PTAB = Stickler on Detailed Inter Partes Review Rules

Running a bit short on space in your IPR brief?  Think you might sneak one past the Board by stretching those margins by a tenth of an inch or two?  Think again.  It should come as no surprise given that the inter partes review and post grant review rules are very specific on brief length, font, spacing, etc., but the Board recently caught a party stretching the margins, and the party paid for it.

In CBS Interactive, et al. v. Hleferich Patent Licensing, LLC et al,, IPR2013-00033 (Paper 79), Patent Owner alleged that the margins of a reply brief filed by Petitioner are less than the 1 inch requirement of 37 CFR § 42.6(a)(2)(iv).  CBS did not disagree, blaming a “clerical error.”  The Board noted that, if proper margins were used, the reply would have exceeded the 15 page limit.  Indeed, the Board went so far as to determine that about 15 lines of text would have fallen over the page limit.  As such, the Board decided it will ignore those 15 lines of text in considering Petitioner’s reply brief.

Clerical Mistakes in Petition Can Be Fixed Under Certain Circumstances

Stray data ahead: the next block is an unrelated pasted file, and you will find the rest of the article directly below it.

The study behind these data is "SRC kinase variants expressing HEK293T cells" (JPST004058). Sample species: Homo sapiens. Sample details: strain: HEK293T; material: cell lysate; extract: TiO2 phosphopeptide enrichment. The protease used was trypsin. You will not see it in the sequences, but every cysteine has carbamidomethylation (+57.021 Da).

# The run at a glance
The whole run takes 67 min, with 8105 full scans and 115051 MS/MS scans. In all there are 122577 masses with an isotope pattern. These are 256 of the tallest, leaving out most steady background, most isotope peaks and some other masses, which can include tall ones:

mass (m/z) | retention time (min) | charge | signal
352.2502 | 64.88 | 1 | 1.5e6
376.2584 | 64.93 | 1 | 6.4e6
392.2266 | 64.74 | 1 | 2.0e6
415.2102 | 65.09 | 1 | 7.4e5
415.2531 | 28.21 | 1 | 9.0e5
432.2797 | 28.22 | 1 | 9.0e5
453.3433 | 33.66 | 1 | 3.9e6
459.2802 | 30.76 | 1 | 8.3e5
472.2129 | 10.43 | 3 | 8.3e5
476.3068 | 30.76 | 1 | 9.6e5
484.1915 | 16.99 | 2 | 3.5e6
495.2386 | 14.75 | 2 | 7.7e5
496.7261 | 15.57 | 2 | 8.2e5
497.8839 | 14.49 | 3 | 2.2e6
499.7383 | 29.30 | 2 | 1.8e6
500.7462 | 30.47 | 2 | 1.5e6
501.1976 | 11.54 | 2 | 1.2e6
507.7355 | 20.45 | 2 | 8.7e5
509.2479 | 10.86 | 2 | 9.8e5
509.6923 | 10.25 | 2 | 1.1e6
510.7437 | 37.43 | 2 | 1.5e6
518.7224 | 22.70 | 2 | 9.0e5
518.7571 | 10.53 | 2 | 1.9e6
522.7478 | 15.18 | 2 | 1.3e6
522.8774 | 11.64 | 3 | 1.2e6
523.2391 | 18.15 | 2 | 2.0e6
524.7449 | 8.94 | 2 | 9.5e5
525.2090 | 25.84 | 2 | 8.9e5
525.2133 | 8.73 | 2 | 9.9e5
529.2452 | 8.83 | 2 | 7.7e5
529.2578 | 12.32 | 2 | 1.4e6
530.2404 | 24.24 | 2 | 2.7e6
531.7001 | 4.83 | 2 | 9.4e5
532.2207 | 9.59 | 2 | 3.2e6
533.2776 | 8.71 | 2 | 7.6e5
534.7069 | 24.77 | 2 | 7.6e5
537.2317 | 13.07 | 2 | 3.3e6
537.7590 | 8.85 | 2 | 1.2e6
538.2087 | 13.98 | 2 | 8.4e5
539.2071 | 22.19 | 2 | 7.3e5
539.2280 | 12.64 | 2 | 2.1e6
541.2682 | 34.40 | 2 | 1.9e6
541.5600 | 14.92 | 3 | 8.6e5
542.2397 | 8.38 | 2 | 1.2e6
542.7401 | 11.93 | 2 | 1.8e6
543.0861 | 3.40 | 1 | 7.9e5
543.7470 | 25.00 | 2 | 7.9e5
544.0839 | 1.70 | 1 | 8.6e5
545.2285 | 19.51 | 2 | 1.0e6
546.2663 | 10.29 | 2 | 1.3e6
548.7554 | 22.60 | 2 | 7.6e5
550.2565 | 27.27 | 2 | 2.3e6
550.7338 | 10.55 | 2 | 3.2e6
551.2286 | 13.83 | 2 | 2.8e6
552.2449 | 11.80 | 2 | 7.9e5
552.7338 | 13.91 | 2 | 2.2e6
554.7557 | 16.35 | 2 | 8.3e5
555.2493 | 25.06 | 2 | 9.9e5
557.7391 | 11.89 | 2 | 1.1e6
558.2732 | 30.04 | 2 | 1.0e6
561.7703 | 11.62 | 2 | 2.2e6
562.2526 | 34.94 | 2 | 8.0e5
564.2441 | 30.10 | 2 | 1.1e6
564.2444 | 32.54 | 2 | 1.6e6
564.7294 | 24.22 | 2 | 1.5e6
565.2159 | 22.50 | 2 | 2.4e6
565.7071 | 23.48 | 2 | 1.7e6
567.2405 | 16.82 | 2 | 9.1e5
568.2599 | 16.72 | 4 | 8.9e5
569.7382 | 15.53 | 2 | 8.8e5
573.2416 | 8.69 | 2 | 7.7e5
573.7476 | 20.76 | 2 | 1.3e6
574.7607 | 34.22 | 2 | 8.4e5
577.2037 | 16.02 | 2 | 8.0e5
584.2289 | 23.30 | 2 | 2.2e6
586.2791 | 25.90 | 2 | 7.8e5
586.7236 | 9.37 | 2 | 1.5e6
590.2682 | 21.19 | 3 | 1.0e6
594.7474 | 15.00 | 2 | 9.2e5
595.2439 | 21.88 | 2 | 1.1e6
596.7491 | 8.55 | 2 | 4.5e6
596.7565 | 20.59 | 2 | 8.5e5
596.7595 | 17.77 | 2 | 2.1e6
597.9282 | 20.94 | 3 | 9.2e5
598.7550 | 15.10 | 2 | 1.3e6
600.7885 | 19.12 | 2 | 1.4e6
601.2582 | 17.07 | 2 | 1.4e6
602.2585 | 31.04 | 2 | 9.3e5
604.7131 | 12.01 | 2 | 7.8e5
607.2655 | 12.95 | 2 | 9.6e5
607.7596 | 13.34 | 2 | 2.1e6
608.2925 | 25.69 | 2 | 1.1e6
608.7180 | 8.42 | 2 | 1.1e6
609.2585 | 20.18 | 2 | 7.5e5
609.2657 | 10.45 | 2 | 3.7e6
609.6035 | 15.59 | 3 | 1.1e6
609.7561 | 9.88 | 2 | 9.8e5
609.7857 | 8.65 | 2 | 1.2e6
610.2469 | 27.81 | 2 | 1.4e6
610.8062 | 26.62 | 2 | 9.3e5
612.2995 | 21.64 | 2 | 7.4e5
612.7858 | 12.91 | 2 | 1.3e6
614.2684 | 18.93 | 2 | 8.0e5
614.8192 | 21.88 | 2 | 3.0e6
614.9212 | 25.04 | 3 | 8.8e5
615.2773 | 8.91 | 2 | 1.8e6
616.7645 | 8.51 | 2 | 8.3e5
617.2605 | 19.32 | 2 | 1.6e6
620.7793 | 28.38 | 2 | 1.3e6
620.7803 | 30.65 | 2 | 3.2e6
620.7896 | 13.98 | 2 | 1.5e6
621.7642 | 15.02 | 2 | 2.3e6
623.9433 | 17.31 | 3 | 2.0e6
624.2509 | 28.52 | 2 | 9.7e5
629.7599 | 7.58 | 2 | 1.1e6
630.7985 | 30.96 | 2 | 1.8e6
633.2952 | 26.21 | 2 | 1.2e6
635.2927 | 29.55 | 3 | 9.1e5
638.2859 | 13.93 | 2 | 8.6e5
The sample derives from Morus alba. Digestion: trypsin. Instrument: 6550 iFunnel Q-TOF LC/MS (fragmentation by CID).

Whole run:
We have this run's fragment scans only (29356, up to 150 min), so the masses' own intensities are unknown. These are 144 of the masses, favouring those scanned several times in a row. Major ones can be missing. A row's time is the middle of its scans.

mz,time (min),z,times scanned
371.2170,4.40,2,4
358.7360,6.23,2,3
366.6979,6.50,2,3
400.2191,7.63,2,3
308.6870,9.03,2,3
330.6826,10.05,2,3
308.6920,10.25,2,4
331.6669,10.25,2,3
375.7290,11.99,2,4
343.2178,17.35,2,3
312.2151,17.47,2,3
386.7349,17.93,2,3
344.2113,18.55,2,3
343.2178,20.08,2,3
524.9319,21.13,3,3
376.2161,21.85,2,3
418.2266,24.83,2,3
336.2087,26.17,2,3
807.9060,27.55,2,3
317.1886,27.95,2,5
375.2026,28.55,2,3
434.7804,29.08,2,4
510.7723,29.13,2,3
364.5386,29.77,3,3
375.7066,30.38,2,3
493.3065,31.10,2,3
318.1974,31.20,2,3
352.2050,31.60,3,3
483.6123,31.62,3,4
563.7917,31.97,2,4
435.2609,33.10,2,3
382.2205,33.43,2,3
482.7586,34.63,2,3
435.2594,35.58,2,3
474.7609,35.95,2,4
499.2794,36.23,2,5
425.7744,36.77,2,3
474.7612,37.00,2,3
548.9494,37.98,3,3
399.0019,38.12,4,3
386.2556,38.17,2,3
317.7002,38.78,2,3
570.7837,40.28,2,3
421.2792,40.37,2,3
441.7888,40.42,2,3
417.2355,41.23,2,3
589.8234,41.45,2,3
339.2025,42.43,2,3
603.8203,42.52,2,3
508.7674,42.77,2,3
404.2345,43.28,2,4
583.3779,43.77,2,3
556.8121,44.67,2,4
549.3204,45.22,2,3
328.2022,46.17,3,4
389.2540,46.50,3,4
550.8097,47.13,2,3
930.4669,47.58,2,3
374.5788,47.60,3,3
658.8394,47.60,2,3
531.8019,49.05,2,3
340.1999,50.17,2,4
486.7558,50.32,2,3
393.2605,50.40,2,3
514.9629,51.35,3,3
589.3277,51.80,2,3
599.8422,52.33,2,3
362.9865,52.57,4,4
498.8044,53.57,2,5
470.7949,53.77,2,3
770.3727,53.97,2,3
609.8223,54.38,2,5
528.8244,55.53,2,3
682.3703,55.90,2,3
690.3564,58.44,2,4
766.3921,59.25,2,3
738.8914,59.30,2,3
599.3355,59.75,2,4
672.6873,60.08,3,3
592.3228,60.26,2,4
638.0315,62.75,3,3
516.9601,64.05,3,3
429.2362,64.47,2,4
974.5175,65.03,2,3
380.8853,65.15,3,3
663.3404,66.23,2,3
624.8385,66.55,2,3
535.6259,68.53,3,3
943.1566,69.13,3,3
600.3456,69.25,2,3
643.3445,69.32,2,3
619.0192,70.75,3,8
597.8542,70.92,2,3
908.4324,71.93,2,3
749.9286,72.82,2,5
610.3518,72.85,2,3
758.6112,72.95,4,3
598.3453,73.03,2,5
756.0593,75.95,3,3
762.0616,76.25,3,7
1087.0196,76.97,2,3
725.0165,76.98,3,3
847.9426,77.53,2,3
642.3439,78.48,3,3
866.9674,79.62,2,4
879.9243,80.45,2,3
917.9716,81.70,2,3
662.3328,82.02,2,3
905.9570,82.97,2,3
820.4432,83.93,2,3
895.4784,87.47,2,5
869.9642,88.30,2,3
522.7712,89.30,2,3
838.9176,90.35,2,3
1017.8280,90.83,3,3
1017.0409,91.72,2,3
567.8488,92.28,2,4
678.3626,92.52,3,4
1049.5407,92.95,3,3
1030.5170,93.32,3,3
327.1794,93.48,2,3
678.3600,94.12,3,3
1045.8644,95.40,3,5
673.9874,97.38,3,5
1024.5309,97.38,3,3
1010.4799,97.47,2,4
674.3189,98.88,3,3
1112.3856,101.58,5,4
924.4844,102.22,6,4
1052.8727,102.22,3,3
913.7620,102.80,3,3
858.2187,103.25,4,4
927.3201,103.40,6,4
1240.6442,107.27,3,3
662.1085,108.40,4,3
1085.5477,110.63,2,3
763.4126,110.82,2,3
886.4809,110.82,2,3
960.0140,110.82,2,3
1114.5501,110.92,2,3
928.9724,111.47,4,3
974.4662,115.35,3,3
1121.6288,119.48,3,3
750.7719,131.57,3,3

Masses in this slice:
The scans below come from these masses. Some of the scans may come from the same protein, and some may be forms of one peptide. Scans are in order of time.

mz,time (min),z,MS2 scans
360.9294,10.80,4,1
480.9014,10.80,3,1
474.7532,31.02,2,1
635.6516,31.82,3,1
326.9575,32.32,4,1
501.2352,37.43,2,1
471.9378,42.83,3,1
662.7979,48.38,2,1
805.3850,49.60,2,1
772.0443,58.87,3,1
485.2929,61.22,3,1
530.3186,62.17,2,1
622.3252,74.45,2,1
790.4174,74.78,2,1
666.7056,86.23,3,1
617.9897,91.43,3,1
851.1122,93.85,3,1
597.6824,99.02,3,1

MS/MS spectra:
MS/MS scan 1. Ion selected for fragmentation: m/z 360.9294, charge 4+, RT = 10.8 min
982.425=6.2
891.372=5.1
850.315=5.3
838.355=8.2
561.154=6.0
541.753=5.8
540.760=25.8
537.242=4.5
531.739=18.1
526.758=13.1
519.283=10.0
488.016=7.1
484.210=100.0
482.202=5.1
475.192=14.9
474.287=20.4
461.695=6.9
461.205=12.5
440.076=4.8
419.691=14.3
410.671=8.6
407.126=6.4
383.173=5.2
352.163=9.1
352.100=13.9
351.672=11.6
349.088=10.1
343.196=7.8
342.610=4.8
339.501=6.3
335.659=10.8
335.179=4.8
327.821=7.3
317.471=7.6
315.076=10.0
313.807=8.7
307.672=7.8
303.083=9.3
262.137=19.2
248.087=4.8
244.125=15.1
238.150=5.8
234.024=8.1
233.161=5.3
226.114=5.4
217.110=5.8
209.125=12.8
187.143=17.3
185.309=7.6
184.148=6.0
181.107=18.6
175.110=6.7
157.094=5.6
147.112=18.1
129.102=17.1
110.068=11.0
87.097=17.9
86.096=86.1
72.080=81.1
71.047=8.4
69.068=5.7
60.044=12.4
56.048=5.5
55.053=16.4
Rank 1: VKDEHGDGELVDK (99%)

Despite its mostly hard-line stance on compliance with the trial practice rules, the Board recently saved an administrative assistant who confused the filing of two petitions seeking inter partes review and jumbled several exhibits. The issue came to the fore in ABB Inc. v. Roy-G-Biv Corp. (IPR2013-00063) because Patent Owner sought to use the mistake as a way to require Patent Challenger to move forward with a defective petition. The Board did not agree, allowing correction of the petition pursuant to 37 CFR §104(c).

[pullquote align=”left|center|right” textalign=”left|center|right” width=”30%”]37 CFR §104(c) – A motion may be filed that seeks to correct a clerical or typographical mistake in the petition. The grant of such a motion does not change the filing date of the petition.[/pullquote]

The Order itself comes to a reasonable and predictable conclusion, but in the meantime tells the story of an unfortunate series of events that caused erroneous filings with the PTAB and, ultimately, required three separate declarations to fix.

What is worthwhile noting, for future reference, however, is that the rules take into account the occasional need for correction of certain clerical errors. To that end, the Board found that 37 CFR §104(c) “is remedial in nature and is therefore entitled to a liberal interpretation.” As such, the Board rejected Patent Owner’s arguments, finding that uploading of incorrect documents was, indeed, a clerical error, and Patent Owner would have sufficient time to provide its preliminary response, among other rejected arguments.

So the Board has a heart after all!  Parties cannot rely on a get out of jail card often, but the reasonableness of the Board’s stance in this case reflects well that minor, inconsequential errors will not lead to the wholesale destruction of a party’s case.